Family · Just my Thoughts

The Flour Baby Project

Each semester the high school student(s) in my house come home with tales of “The Flour Baby Project.” In New York State, high school students must take a half credit of health to graduate.  This course is offered every semester at our high school and includes such topics as STDs, alcoholism, CPR – each student is certified by the end of the course, and many more.

“The Flour Baby Project” is an attempt to teach parental responsibility.  I have heard tales of total lack of regard for the project and also tales of students that take the project very seriously.

Yesterday was the first day of this school year’s first round of “The Flour Baby Project.”  My 15 year old son was full of chatter on this topic this morning.  Boy X had his flour baby dressed in a sailor suit that had been his as a baby.  Girl Y had made Styrofoam arms for her flour baby.  Boy Z had made two faces on his flour baby, one awake and one asleep.  The stories went on and took me back to when four of my five older children had been involved in the flour baby project.

Previously, flour baby tales included tales of pens ripping through the bags of flour and entire rolls of duct tape being used to protect the “baby.”  These were not, at least yet, the tales from my youngest’s friends.  In my mind, these young adults are taking the assignment slightly more seriously.  They are dressing their “babies.”  They are making faces for their “babies.”

Now, the end question on effectiveness will come with the report that is due at the end of the project.  Did the “babies” actually get treated like a child?  Were they ever left unsupervised?

Do you recall parenting exercises in school?  Did your children take part in any such learning experiences?

On a slightly good note, all flour is donated to a food pantry at the end of the project providing the bag is undamaged.

11 thoughts on “The Flour Baby Project

  1. I never did take part in a class like that. I don’t think it really teaches them anything. I can see the point, but, well, don’t you think teaching them personal responsibility is a better tool? Like, if you have sex there are consequences. Sure, you can use a condom but it may not work and then the girl could get pregnant and…the list goes on and on. In a culture saturated with sex (and shows like, the life of a real teen or whatever the heck it is called) I think the rising rates of pregnancy and STDs is absolutely understandable. Seems kinda like a no brainer, y’know?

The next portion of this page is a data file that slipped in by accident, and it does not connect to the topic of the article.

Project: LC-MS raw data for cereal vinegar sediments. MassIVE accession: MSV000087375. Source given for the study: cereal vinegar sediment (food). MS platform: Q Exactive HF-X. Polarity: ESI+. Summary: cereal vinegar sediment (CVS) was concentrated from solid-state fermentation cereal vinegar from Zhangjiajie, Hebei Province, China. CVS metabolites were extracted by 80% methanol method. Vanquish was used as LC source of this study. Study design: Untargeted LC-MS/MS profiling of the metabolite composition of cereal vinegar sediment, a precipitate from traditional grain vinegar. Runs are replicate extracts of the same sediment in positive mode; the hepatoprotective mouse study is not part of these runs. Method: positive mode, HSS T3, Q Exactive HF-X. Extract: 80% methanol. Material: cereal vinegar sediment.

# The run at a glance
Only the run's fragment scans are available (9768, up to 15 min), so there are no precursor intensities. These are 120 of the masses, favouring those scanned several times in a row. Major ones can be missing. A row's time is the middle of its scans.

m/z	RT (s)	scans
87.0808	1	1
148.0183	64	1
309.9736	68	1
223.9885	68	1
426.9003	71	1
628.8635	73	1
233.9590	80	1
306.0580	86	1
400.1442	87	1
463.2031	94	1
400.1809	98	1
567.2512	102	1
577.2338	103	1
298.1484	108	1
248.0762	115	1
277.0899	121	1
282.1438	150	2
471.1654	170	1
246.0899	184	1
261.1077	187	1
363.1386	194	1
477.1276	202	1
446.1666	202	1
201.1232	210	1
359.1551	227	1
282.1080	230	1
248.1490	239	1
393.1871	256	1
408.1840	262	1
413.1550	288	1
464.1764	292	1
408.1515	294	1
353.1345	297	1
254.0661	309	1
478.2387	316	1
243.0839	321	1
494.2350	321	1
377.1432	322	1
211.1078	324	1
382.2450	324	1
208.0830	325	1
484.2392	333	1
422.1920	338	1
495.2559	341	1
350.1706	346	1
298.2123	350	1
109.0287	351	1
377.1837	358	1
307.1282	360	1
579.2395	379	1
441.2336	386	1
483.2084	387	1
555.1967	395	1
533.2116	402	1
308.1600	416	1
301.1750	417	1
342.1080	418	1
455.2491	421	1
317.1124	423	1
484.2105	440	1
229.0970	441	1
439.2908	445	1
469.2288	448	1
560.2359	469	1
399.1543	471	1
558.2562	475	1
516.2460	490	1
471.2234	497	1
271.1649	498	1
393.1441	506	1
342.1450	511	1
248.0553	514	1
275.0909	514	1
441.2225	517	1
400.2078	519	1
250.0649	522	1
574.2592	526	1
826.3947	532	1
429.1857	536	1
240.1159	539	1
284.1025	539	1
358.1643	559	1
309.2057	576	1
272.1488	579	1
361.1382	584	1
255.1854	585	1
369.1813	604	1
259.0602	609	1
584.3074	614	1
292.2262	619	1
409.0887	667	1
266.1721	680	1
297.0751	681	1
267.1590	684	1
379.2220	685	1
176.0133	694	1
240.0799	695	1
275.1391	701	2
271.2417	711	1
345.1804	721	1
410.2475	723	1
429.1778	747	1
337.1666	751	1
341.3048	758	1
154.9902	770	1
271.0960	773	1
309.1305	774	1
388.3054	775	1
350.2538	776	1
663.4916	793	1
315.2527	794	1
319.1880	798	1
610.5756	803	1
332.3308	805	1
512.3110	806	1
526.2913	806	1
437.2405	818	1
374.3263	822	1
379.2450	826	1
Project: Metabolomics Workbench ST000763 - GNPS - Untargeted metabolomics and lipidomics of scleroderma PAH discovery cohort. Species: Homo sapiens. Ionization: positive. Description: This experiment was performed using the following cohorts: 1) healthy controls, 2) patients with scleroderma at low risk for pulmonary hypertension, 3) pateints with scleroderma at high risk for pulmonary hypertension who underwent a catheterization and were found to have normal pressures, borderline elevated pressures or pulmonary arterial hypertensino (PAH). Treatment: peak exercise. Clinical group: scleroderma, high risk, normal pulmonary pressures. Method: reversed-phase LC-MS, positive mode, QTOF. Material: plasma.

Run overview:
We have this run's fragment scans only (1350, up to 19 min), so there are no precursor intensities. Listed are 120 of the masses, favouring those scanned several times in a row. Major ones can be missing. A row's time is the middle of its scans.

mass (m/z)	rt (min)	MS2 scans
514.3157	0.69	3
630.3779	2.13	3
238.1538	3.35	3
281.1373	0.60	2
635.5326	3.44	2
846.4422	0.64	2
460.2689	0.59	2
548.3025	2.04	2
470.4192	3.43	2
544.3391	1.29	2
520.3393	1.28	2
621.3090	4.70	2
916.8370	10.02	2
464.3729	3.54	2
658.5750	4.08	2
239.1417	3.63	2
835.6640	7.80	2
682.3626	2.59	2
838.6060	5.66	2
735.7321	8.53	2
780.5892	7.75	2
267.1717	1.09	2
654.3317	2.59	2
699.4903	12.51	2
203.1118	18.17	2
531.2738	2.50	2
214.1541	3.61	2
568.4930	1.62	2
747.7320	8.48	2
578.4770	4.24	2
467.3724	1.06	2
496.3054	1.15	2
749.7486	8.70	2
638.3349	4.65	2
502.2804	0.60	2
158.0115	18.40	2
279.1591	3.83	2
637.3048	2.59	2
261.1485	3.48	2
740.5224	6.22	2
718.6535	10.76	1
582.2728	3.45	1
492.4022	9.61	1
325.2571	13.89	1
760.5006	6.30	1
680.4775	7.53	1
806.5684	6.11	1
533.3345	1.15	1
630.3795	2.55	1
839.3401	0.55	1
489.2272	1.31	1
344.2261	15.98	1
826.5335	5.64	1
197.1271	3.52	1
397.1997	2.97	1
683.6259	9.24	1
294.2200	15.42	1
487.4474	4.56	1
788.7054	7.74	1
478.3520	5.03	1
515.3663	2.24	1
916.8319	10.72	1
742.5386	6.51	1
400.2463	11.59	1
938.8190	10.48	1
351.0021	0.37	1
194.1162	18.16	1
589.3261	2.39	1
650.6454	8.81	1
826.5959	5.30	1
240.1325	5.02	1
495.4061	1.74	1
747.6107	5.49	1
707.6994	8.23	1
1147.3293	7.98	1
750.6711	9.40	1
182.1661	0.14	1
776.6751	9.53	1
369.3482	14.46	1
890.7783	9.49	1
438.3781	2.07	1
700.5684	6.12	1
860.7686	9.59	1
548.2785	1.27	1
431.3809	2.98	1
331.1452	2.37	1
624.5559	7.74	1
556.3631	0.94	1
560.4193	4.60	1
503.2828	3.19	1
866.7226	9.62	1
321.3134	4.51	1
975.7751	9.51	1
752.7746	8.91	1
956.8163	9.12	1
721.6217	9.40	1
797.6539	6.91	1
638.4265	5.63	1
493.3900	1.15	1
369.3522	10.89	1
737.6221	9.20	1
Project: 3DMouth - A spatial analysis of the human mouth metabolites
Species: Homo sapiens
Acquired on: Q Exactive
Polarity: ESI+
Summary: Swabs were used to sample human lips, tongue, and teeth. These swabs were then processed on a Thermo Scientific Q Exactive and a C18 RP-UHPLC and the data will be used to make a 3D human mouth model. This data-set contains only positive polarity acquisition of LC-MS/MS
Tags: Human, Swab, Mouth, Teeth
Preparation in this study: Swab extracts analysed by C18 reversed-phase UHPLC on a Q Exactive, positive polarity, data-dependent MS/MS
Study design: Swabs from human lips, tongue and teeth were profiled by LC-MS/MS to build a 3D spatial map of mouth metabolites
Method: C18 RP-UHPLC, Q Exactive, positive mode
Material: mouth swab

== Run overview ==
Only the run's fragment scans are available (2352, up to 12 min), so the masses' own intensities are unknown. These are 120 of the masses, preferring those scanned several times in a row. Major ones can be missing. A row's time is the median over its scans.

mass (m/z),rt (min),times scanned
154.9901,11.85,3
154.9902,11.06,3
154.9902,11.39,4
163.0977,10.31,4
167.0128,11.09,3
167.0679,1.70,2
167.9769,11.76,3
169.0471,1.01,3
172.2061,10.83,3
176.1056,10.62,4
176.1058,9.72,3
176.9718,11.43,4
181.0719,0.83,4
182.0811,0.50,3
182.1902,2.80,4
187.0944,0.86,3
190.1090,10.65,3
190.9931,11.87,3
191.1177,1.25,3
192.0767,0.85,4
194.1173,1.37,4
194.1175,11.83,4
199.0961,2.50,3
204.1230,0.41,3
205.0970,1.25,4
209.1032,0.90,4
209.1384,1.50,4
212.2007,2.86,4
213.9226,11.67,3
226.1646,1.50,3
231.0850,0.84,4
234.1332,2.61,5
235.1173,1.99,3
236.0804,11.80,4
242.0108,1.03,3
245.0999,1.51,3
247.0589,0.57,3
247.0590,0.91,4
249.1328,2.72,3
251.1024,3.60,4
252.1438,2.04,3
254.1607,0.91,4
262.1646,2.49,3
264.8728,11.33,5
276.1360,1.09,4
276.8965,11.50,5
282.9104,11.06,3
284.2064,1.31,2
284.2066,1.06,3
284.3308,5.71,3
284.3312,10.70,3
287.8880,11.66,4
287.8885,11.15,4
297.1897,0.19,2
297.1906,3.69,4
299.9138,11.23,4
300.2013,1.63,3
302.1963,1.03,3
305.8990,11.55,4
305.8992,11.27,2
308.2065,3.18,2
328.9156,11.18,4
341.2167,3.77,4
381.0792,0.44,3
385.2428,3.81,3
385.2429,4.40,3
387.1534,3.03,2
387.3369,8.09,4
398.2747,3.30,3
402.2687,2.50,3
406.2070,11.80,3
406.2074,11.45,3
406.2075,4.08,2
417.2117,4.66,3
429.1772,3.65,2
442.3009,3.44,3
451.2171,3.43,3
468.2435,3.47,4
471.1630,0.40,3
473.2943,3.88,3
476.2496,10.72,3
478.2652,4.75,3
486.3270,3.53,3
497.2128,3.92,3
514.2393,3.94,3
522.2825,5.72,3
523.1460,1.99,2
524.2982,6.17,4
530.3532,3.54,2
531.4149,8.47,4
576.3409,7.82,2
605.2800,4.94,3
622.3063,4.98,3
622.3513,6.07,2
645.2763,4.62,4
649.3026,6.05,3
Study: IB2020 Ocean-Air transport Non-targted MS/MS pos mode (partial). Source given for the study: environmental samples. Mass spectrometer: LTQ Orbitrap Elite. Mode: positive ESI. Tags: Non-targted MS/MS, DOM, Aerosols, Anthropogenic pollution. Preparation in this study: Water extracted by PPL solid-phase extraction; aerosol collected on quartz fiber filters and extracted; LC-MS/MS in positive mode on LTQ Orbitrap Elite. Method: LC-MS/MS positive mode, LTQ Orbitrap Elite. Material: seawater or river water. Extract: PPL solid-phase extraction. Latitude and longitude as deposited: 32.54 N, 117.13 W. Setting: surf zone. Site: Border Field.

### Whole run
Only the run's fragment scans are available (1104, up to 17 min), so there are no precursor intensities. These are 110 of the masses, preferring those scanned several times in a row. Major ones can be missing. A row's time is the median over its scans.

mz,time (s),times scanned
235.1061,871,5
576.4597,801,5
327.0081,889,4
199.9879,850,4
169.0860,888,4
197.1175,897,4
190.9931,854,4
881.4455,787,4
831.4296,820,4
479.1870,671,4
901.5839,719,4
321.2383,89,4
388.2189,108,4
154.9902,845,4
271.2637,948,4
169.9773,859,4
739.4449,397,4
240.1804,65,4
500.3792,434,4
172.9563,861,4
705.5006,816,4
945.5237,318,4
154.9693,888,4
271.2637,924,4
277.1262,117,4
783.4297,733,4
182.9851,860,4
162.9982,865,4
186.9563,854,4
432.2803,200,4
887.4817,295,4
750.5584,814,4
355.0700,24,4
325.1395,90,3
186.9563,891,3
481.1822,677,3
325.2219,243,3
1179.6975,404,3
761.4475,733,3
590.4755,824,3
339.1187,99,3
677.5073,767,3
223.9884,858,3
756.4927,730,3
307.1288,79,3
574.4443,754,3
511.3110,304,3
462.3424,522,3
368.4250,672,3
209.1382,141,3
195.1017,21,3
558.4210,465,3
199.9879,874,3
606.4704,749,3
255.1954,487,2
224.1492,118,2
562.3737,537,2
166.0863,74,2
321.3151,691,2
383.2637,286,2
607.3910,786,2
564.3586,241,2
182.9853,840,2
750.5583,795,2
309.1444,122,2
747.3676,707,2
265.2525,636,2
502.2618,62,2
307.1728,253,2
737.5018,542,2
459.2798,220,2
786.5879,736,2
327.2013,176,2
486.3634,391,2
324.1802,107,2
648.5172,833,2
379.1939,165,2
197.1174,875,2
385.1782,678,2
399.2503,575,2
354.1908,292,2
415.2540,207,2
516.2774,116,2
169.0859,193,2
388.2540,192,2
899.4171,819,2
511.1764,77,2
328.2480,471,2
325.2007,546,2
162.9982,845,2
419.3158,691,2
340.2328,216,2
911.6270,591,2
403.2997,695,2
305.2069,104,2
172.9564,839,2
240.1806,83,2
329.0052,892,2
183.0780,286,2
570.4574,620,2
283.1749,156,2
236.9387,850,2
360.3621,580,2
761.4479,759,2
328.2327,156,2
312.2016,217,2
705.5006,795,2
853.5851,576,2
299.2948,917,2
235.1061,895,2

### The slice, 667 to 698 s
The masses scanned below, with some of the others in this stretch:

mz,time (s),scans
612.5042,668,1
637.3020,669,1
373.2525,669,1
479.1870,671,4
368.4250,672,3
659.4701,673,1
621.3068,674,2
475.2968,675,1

Sheesh. I am on one today. I am sure the program is good, I think I have a lot on my mind today. Sorry for the rant!

  2. No problems on my end, Ambrosia. While I understand what the concept of the flour baby project is, I just don’t think kids take it seriously enough. There has to be a better way.

  3. We didn’t have flour babies in school, and I think now that I am middle aged that we should pretty much keep kids locked up in convents until they are 21 🙂

  4. Is this like “egg babies” where you have to care for an egg for a week? We did that and it just became another distraction in the classroom. I agree with Ambrosia that there must be a better way but it sounds like fun!

    1. Becca – My guess is this is just like “egg babies.” The project lasts ten days. And yes, it is a distraction.

  5. There is a fatal flaw in the Flour Baby Project: bags of flour neither scream like banshees nor excrete volcanic poop.

    It sounds like a fun project. I don’t know if they learn anything, but it sounds amusing! Particularly if the kids personalize their babies like you describe.

    1. Well, one year – I think the year the twins were in this class so over four years ago – there were a lot of exploding bags of flour. Students would spend the day trying to tamper with others’ babies.

  6. this is an interesting concept.

    in vancouver canada, they had a baby project going at the primary school. it was called something like ‘sympathy’ baby.

    each week the babies (each baby dedicated to particular classes) would come into the classroom and the children would discuss the baby: its growth, how to treat a person, etc etc.

    seeing a baby grow up week by week, made the baby ‘their baby’ for whom they felt responsible, love and care.

    it was used as a way to learn compassion and caring for weaker ones (instead of bullying) etc etc.

    this real baby project required a commitment of a real mom with her baby for a full year (or two), as well as trained ‘sympathy program’ volunteers.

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